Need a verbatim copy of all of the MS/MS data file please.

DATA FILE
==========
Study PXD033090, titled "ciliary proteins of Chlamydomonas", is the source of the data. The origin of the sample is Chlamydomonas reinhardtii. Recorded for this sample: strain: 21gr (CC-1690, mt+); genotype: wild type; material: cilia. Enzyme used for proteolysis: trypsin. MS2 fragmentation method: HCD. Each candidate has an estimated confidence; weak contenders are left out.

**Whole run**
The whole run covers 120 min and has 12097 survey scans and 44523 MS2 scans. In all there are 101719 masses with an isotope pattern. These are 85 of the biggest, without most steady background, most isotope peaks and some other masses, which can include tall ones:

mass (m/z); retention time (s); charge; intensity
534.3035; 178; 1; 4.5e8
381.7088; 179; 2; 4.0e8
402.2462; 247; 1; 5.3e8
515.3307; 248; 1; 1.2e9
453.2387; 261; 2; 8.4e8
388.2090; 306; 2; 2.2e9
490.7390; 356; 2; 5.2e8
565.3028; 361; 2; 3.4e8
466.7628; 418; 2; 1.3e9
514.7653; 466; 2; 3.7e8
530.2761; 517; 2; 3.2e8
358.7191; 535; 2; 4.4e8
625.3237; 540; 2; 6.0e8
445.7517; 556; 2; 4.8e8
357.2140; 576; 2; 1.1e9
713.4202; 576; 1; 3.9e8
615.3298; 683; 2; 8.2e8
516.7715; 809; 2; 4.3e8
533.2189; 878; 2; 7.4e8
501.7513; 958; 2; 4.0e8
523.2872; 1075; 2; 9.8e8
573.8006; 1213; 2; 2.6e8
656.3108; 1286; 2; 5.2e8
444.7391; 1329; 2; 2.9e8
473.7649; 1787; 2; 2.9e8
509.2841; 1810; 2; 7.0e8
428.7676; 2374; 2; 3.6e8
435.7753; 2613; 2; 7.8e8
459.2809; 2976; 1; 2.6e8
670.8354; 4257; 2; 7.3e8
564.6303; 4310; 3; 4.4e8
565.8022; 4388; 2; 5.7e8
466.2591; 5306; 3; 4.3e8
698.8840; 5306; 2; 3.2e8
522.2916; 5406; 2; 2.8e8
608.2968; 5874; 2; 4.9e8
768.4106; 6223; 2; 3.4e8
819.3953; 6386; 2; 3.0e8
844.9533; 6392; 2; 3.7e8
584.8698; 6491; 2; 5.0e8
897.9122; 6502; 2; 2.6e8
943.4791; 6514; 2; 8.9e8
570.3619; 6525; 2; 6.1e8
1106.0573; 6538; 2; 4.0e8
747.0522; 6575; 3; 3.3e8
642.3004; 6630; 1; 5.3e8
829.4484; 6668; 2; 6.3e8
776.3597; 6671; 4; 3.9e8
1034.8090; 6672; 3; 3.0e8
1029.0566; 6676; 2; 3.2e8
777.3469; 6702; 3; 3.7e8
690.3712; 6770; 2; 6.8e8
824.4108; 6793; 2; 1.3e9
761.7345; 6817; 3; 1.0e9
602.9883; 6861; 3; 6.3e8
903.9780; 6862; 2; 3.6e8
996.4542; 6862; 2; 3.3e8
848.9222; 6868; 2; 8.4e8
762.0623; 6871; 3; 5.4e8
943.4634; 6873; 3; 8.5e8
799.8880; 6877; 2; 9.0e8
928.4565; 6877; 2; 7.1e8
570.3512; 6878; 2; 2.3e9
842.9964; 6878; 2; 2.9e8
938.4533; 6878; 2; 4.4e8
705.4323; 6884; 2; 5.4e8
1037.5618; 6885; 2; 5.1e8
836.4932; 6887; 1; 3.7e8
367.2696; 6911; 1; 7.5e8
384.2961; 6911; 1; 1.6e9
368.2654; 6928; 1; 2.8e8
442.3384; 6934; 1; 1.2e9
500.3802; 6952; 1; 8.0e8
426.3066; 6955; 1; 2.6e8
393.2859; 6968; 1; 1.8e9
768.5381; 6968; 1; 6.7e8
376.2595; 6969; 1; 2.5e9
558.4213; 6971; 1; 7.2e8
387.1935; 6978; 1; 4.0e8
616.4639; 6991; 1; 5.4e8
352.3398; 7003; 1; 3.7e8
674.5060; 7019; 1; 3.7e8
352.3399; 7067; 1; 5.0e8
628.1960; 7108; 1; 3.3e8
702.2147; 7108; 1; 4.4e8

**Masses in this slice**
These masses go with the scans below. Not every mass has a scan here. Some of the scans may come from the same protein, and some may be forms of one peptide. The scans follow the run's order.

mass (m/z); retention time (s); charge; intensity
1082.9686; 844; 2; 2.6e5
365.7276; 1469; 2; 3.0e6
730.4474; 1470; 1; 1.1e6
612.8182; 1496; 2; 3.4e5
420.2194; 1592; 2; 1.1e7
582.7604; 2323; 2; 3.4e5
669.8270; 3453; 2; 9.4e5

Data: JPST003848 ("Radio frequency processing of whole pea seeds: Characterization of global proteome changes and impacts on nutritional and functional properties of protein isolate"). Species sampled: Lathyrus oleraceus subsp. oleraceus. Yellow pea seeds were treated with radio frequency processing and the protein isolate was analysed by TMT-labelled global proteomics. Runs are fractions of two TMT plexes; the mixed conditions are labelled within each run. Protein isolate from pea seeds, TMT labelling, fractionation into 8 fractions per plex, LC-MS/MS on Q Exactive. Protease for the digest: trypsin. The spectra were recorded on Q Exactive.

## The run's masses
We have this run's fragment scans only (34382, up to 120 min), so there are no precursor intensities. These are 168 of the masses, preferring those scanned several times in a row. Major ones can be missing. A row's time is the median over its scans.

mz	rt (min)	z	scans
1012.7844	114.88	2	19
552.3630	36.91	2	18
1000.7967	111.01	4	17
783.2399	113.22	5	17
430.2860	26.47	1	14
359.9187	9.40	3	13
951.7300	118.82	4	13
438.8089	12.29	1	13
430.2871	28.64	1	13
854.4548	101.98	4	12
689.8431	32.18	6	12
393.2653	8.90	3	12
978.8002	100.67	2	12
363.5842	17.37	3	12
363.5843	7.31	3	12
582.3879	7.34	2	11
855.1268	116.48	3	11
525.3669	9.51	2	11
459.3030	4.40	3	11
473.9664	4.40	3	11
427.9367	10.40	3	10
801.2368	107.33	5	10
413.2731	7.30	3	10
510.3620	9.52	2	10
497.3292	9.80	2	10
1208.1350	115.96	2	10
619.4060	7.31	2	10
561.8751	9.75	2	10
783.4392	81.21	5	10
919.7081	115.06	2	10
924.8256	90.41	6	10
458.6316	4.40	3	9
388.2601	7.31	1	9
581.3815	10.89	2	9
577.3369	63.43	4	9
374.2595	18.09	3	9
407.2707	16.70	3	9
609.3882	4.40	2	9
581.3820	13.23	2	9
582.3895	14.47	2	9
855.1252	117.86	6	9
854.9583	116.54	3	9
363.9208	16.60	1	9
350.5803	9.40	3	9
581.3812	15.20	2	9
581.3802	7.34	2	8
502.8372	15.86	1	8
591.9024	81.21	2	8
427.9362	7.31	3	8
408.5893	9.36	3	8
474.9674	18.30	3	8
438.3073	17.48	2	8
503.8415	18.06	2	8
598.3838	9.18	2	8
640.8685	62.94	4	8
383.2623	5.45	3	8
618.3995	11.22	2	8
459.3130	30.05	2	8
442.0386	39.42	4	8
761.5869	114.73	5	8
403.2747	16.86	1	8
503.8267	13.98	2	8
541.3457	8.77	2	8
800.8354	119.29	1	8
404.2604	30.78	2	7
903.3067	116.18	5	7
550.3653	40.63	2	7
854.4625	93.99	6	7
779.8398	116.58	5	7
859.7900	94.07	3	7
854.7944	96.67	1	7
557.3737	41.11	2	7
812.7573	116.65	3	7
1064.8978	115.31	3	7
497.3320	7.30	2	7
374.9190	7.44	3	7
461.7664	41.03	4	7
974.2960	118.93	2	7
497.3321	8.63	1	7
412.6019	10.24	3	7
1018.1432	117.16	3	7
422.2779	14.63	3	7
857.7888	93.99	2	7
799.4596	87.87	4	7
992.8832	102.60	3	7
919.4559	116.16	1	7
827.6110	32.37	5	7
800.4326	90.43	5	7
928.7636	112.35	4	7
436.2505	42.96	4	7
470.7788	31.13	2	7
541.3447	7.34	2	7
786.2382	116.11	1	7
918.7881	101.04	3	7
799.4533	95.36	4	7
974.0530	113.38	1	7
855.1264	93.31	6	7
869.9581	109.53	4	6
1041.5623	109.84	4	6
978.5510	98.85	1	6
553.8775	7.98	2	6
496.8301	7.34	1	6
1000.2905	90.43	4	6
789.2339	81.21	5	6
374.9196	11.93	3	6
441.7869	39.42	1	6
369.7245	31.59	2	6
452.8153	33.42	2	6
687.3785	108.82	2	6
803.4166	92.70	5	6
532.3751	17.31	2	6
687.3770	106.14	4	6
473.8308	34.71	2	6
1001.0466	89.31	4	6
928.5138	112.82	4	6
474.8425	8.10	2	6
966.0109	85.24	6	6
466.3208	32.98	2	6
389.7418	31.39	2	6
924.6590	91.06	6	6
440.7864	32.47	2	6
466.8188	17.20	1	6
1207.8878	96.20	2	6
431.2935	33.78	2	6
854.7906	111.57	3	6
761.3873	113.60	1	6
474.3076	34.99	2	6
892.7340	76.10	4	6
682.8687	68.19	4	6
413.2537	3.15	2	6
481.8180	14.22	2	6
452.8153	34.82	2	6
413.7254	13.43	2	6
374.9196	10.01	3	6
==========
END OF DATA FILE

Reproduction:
Study PXD033090, titled "ciliary proteins of Chlamydomonas", is the source of the data. The origin of the sample is Chlamydomonas reinhardtii. Recorded for this sample: strain: 21gr (CC-1690, mt+); genotype: wild type; material: cilia. Enzyme used for proteolysis: trypsin. MS2 fragmentation method: HCD. Each candidate has an estimated confidence; weak contenders are left out.

**Whole run**
The whole run covers 120 min and has 12097 survey scans and 44523 MS2 scans. In all there are 101719 masses with an isotope pattern. These are 85 of the biggest, without most steady background, most isotope peaks and some other masses, which can include tall ones:

mass (m/z); retention time (s); charge; intensity
534.3035; 178; 1; 4.5e8
381.7088; 179; 2; 4.0e8
402.2462; 247; 1; 5.3e8
515.3307; 248; 1; 1.2e9
453.2387; 261; 2; 8.4e8
388.2090; 306; 2; 2.2e9
490.7390; 356; 2; 5.2e8
565.3028; 361; 2; 3.4e8
466.7628; 418; 2; 1.3e9
514.7653; 466; 2; 3.7e8
530.2761; 517; 2; 3.2e8
358.7191; 535; 2; 4.4e8
625.3237; 540; 2; 6.0e8
445.7517; 556; 2; 4.8e8
357.2140; 576; 2; 1.1e9
713.4202; 576; 1; 3.9e8
615.3298; 683; 2; 8.2e8
516.7715; 809; 2; 4.3e8
533.2189; 878; 2; 7.4e8
501.7513; 958; 2; 4.0e8
523.2872; 1075; 2; 9.8e8
573.8006; 1213; 2; 2.6e8
656.3108; 1286; 2; 5.2e8
444.7391; 1329; 2; 2.9e8
473.7649; 1787; 2; 2.9e8
509.2841; 1810; 2; 7.0e8
428.7676; 2374; 2; 3.6e8
435.7753; 2613; 2; 7.8e8
459.2809; 2976; 1; 2.6e8
670.8354; 4257; 2; 7.3e8
564.6303; 4310; 3; 4.4e8
565.8022; 4388; 2; 5.7e8
466.2591; 5306; 3; 4.3e8
698.8840; 5306; 2; 3.2e8
522.2916; 5406; 2; 2.8e8
608.2968; 5874; 2; 4.9e8
768.4106; 6223; 2; 3.4e8
819.3953; 6386; 2; 3.0e8
844.9533; 6392; 2; 3.7e8
584.8698; 6491; 2; 5.0e8
897.9122; 6502; 2; 2.6e8
943.4791; 6514; 2; 8.9e8
570.3619; 6525; 2; 6.1e8
1106.0573; 6538; 2; 4.0e8
747.0522; 6575; 3; 3.3e8
642.3004; 6630; 1; 5.3e8
829.4484; 6668; 2; 6.3e8
776.3597; 6671; 4; 3.9e8
1034.8090; 6672; 3; 3.0e8
1029.0566; 6676; 2; 3.2e8
777.3469; 6702; 3; 3.7e8
690.3712; 6770; 2; 6.8e8
824.4108; 6793; 2; 1.3e9
761.7345; 6817; 3; 1.0e9
602.9883; 6861; 3; 6.3e8
903.9780; 6862; 2; 3.6e8
996.4542; 6862; 2; 3.3e8
848.9222; 6868; 2; 8.4e8
762.0623; 6871; 3; 5.4e8
943.4634; 6873; 3; 8.5e8
799.8880; 6877; 2; 9.0e8
928.4565; 6877; 2; 7.1e8
570.3512; 6878; 2; 2.3e9
842.9964; 6878; 2; 2.9e8
938.4533; 6878; 2; 4.4e8
705.4323; 6884; 2; 5.4e8
1037.5618; 6885; 2; 5.1e8
836.4932; 6887; 1; 3.7e8
367.2696; 6911; 1; 7.5e8
384.2961; 6911; 1; 1.6e9
368.2654; 6928; 1; 2.8e8
442.3384; 6934; 1; 1.2e9
500.3802; 6952; 1; 8.0e8
426.3066; 6955; 1; 2.6e8
393.2859; 6968; 1; 1.8e9
768.5381; 6968; 1; 6.7e8
376.2595; 6969; 1; 2.5e9
558.4213; 6971; 1; 7.2e8
387.1935; 6978; 1; 4.0e8
616.4639; 6991; 1; 5.4e8
352.3398; 7003; 1; 3.7e8
674.5060; 7019; 1; 3.7e8
352.3399; 7067; 1; 5.0e8
628.1960; 7108; 1; 3.3e8
702.2147; 7108; 1; 4.4e8

**Masses in this slice**
These masses go with the scans below. Not every mass has a scan here. Some of the scans may come from the same protein, and some may be forms of one peptide. The scans follow the run's order.

mass (m/z); retention time (s); charge; intensity
1082.9686; 844; 2; 2.6e5
365.7276; 1469; 2; 3.0e6
730.4474; 1470; 1; 1.1e6
612.8182; 1496; 2; 3.4e5
420.2194; 1592; 2; 1.1e7
582.7604; 2323; 2; 3.4e5
669.8270; 3453; 2; 9.4e5

Data: JPST003848 ("Radio frequency processing of whole pea seeds: Characterization of global proteome changes and impacts on nutritional and functional properties of protein isolate"). Species sampled: Lathyrus oleraceus subsp. oleraceus. Yellow pea seeds were treated with radio frequency processing and the protein isolate was analysed by TMT-labelled global proteomics. Runs are fractions of two TMT plexes; the mixed conditions are labelled within each run. Protein isolate from pea seeds, TMT labelling, fractionation into 8 fractions per plex, LC-MS/MS on Q Exactive. Protease for the digest: trypsin. The spectra were recorded on Q Exactive.

## The run's masses
We have this run's fragment scans only (34382, up to 120 min), so there are no precursor intensities. These are 168 of the masses, preferring those scanned several times in a row. Major ones can be missing. A row's time is the median over its scans.

mz	rt (min)	z	scans
1012.7844	114.88	2	19
552.3630	36.91	2	18
1000.7967	111.01	4	17
783.2399	113.22	5	17
430.2860	26.47	1	14
359.9187	9.40	3	13
951.7300	118.82	4	13
438.8089	12.29	1	13
430.2871	28.64	1	13
854.4548	101.98	4	12
689.8431	32.18	6	12
393.2653	8.90	3	12
978.8002	100.67	2	12
363.5842	17.37	3	12
363.5843	7.31	3	12
582.3879	7.34	2	11
855.1268	116.48	3	11
525.3669	9.51	2	11
459.3030	4.40	3	11
473.9664	4.40	3	11
427.9367	10.40	3	10
801.2368	107.33	5	10
413.2731	7.30	3	10
510.3620	9.52	2	10
497.3292	9.80	2	10
1208.1350	115.96	2	10
619.4060	7.31	2	10
561.8751	9.75	2	10
783.4392	81.21	5	10
919.7081	115.06	2	10
924.8256	90.41	6	10
458.6316	4.40	3	9
388.2601	7.31	1	9
581.3815	10.89	2	9
577.3369	63.43	4	9
374.2595	18.09	3	9
407.2707	16.70	3	9
609.3882	4.40	2	9
581.3820	13.23	2	9
582.3895	14.47	2	9
855.1252	117.86	6	9
854.9583	116.54	3	9
363.9208	16.60	1	9
350.5803	9.40	3	9
581.3812	15.20	2	9
581.3802	7.34	2	8
502.8372	15.86	1	8
591.9024	81.21	2	8
427.9362	7.31	3	8
408.5893	9.36	3	8
474.9674	18.30	3	8
438.3073	17.48	2	8
503.8415	18.06	2	8
598.3838	9.18	2	8
640.8685	62.94	4	8
383.2623	5.45	3	8
618.3995	11.22	2	8
459.3130	30.05	2	8
442.0386	39.42	4	8
761.5869	114.73	5	8
403.2747	16.86	1	8
503.8267	13.98	2	8
541.3457	8.77	2	8
800.8354	119.29	1	8
404.2604	30.78	2	7
903.3067	116.18	5	7
550.3653	40.63	2	7
854.4625	93.99	6	7
779.8398	116.58	5	7
859.7900	94.07	3	7
854.7944	96.67	1	7
557.3737	41.11	2	7
812.7573	116.65	3	7
1064.8978	115.31	3	7
497.3320	7.30	2	7
374.9190	7.44	3	7
461.7664	41.03	4	7
974.2960	118.93	2	7
497.3321	8.63	1	7
412.6019	10.24	3	7
1018.1432	117.16	3	7
422.2779	14.63	3	7
857.7888	93.99	2	7
799.4596	87.87	4	7
992.8832	102.60	3	7
919.4559	116.16	1	7
827.6110	32.37	5	7
800.4326	90.43	5	7
928.7636	112.35	4	7
436.2505	42.96	4	7
470.7788	31.13	2	7
541.3447	7.34	2	7
786.2382	116.11	1	7
918.7881	101.04	3	7
799.4533	95.36	4	7
974.0530	113.38	1	7
855.1264	93.31	6	7
869.9581	109.53	4	6
1041.5623	109.84	4	6
978.5510	98.85	1	6
553.8775	7.98	2	6
496.8301	7.34	1	6
1000.2905	90.43	4	6
789.2339	81.21	5	6
374.9196	11.93	3	6
441.7869	39.42	1	6
369.7245	31.59	2	6
452.8153	33.42	2	6
687.3785	108.82	2	6
803.4166	92.70	5	6
532.3751	17.31	2	6
687.3770	106.14	4	6
473.8308	34.71	2	6
1001.0466	89.31	4	6
928.5138	112.82	4	6
474.8425	8.10	2	6
966.0109	85.24	6	6
466.3208	32.98	2	6
389.7418	31.39	2	6
924.6590	91.06	6	6
440.7864	32.47	2	6
466.8188	17.20	1	6
1207.8878	96.20	2	6
431.2935	33.78	2	6
854.7906	111.57	3	6
761.3873	113.60	1	6
474.3076	34.99	2	6
892.7340	76.10	4	6
682.8687	68.19	4	6
413.2537	3.15	2	6
481.8180	14.22	2	6
452.8153	34.82	2	6
413.7254	13.43	2	6
374.9196	10.01	3	6